1. The Problem of TULIP. By way of addressing these issues, we should note first and foremost the problem of TULIP itself — an acrostic that has caused much trouble for the Reformed tradition and has contributed greatly to the confusion about Calvin and Calvinism. (I don’t plan to tiptoe through this issue.) It is really quite odd and a-historical to associate a particular document written in the Netherlands in 1618-19 with the whole of Calvinism and then to reduce its meaning to TULIP. Many of you here know that the word is actually “tulp.” “Tulip” isn’t Dutch — sometimes I wonder whether Arminius was just trying to correct someone’s spelling when he was accused of omitting that “i” for irresistible grace. More seriously, there is no historical association between the acrostic TULIP and the Canons of Dort. As far as we know, both the acrostic and the associated usage of “five points of Calvinism” are of Anglo-American origin and do not date back before the nineteenth century.[15] It is remarkable how quickly bad ideas catch on. When, therefore, the question of Calvin’s relationship to Calvinism is reduced to this popular floral meditation — did Calvin teach TULIP? — any answer will be grounded on a misrepresentation. Calvin himself, certainly never thought of this model, but neither did later so-called Calvinists. Or, to make the point in another way, Calvin and his fellow Reformers held to doctrines that stand in clear continuity with the Canons of Dort, but neither Calvin nor his fellow Reformers, nor the authors of the Canons, would have reduced their confessional position to TULIP.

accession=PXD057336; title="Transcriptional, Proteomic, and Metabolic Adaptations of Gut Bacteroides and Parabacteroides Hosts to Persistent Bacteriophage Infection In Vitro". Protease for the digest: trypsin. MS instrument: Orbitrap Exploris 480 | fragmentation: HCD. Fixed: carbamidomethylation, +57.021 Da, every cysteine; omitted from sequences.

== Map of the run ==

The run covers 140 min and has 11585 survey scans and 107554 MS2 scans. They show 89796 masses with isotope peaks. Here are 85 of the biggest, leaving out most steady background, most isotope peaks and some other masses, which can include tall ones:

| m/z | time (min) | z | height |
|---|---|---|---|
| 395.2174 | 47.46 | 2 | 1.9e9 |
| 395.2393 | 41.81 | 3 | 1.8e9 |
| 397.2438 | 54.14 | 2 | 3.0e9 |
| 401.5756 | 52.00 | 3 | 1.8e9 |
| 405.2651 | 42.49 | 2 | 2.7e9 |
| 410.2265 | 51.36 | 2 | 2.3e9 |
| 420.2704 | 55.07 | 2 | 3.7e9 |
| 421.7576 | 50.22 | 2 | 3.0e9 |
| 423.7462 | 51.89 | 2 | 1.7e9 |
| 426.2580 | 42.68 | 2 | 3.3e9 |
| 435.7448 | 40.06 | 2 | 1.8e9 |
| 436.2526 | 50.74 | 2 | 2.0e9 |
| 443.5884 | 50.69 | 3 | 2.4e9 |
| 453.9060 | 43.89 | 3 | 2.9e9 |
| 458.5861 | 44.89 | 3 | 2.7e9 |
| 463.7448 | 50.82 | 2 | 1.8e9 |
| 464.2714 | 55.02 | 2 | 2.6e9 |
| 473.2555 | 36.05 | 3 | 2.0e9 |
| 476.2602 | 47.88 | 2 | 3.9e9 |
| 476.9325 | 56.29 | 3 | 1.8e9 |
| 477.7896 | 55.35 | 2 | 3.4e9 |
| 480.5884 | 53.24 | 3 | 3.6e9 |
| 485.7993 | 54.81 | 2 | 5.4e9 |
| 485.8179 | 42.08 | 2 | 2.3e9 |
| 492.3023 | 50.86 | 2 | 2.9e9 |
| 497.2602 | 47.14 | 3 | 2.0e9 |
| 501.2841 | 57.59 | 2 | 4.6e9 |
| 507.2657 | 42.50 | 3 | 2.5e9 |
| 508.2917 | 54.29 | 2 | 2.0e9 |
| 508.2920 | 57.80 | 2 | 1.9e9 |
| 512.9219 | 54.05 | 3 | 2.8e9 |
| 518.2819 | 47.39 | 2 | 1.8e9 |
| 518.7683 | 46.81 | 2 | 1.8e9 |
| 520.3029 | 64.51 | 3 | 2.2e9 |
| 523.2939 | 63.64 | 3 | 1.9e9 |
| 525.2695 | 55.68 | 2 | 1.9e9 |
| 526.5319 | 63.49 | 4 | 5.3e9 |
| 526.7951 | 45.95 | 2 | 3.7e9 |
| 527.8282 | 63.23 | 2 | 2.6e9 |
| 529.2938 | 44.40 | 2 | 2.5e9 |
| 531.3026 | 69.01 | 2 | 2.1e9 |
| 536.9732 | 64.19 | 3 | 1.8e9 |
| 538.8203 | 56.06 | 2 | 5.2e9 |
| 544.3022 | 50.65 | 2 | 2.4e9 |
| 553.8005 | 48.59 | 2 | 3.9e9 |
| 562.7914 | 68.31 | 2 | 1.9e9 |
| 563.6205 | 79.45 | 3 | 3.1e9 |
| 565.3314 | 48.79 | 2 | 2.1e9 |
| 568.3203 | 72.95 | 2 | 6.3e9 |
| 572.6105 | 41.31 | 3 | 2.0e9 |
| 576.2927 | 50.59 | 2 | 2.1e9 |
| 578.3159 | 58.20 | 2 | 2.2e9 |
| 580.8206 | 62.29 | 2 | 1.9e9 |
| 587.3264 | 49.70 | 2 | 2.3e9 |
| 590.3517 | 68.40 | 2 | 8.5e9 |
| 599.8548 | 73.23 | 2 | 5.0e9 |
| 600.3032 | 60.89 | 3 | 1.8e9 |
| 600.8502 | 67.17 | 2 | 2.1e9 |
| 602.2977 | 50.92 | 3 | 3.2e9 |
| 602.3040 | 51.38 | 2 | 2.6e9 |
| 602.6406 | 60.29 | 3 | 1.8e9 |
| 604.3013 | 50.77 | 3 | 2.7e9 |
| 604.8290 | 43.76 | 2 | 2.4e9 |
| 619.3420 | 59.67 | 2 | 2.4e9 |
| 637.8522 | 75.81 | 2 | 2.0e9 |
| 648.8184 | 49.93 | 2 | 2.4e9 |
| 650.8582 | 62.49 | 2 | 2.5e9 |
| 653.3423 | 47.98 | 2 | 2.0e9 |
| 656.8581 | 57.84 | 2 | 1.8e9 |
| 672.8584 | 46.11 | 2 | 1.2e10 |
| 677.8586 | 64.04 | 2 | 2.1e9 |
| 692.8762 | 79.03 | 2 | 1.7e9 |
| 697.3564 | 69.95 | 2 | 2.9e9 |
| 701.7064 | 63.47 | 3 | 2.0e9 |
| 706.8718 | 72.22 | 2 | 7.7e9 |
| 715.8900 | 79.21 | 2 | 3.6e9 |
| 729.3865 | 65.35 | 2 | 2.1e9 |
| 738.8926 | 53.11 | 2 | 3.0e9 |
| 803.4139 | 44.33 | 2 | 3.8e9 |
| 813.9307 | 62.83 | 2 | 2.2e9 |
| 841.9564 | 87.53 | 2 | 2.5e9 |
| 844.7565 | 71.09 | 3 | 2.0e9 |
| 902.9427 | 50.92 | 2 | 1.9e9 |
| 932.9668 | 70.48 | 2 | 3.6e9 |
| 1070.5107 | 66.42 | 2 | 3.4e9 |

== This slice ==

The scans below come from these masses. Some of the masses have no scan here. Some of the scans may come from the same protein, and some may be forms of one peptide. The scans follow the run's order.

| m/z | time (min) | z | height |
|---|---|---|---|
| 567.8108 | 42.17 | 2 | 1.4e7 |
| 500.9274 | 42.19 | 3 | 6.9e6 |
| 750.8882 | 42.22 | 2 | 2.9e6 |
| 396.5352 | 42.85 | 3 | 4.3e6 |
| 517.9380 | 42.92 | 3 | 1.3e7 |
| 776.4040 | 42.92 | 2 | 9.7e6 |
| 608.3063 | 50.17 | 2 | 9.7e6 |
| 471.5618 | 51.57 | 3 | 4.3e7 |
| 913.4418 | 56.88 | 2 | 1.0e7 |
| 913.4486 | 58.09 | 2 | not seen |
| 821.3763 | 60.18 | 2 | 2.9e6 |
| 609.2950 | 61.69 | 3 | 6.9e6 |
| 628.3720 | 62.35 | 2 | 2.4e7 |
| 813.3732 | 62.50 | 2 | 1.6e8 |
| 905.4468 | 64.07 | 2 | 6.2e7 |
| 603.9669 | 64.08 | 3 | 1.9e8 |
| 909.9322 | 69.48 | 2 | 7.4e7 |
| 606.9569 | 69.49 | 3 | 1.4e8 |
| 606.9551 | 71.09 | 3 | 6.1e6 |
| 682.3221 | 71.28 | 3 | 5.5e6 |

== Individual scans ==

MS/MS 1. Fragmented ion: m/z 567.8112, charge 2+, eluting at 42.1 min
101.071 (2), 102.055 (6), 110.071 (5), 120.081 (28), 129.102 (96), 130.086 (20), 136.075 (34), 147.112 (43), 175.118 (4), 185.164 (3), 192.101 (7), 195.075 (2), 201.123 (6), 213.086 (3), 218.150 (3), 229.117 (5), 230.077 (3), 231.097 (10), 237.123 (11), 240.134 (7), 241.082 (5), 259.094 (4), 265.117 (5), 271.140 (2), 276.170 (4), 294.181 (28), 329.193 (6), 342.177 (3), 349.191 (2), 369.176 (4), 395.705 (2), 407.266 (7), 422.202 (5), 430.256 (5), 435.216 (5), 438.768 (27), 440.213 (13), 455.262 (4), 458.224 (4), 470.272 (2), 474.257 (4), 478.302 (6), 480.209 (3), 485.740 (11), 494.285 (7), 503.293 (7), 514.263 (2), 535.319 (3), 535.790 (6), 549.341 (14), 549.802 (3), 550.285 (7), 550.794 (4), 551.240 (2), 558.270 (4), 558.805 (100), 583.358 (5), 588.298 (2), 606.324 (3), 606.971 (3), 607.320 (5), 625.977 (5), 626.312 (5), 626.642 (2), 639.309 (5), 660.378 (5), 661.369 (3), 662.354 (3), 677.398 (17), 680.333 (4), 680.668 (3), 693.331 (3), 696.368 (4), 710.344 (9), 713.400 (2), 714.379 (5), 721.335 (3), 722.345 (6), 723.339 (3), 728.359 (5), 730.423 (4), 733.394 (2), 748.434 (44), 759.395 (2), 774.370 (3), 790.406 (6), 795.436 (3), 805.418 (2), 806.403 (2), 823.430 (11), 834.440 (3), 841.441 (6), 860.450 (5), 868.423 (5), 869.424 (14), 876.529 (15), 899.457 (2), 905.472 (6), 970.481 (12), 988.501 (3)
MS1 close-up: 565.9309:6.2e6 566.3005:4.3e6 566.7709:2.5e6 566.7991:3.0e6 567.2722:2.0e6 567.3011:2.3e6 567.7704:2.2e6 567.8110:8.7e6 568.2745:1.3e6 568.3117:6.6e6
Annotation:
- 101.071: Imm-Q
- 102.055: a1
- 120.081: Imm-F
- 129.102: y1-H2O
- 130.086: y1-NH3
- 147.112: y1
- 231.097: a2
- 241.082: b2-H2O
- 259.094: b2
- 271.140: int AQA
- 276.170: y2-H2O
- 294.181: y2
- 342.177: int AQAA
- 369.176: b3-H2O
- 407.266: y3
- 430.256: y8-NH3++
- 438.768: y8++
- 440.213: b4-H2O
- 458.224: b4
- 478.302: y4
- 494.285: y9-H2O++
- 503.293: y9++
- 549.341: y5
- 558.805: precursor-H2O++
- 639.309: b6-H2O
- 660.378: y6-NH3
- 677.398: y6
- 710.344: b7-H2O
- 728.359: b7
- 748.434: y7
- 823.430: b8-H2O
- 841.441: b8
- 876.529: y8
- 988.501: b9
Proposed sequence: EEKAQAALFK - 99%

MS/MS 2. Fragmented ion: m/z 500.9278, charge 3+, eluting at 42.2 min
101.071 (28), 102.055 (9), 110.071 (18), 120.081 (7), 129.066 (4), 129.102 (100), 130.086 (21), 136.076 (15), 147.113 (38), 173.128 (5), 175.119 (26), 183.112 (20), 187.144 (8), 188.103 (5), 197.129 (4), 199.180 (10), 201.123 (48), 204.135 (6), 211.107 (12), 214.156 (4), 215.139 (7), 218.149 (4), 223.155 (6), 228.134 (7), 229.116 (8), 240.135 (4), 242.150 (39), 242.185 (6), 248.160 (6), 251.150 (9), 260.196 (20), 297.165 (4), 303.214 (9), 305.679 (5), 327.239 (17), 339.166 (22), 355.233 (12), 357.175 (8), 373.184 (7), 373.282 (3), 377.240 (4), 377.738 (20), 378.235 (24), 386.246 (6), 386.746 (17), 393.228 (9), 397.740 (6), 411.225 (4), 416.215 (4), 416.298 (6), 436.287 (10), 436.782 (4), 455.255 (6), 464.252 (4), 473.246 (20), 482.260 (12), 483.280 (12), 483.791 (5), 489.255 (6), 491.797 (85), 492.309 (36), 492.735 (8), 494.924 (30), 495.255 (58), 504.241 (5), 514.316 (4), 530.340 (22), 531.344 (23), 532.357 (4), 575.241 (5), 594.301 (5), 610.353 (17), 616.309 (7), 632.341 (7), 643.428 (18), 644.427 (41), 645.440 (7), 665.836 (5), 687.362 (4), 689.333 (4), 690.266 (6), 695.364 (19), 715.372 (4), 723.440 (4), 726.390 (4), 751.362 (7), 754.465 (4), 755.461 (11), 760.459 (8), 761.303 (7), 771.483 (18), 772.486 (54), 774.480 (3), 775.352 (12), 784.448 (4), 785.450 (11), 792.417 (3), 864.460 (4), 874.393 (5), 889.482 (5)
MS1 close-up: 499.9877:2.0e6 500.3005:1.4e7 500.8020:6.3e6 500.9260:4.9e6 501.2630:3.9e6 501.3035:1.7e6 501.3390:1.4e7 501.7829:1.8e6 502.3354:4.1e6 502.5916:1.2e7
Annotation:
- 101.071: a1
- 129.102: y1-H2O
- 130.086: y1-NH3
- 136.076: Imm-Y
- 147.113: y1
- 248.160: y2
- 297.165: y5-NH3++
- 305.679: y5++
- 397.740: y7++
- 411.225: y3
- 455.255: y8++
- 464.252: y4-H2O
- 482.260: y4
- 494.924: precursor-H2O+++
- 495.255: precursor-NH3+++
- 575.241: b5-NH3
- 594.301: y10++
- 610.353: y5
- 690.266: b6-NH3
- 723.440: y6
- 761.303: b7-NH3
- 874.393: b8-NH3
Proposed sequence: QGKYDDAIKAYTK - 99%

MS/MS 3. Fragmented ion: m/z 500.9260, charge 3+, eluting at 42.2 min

In fact, it is quite remarkable how little the acrostic has to do with Calvin or Calvinism, as is most evident in the cases of the “T” and the “L.” I don’t think Calvin ever uttered a phrase that easily translates as “total depravity.” He certainly never spoke of “limited atonement.” Neither term appears in the Canons of Dort, nor is either one of these terms characteristic of the language of Reformed or Calvinistic orthodoxy in the seventeenth century. Like the TULIP itself, the terms are Anglo-American creations of fairly recent vintage. “Total depravity,” at least as understood in colloquial English, is so utterly grizzly a concept as to apply only to the theology of the Lutheran, Matthias Flacius Illyricus who an almost dualistic understanding of human nature before and after the fall, arguing the utter replacement of the imago Dei with the imago Satanae and indicating that the very substance of fallen humanity was sin. Neither Calvin not later Reformed thinkers went in this direction and, to the credit of the Lutherans, they repudiated this kind of language in the Formula of Concord. What is actually at issue, hidden under the term “total depravity” is not the utter absence of any sort of goodness but the inability to save one’s self from sin.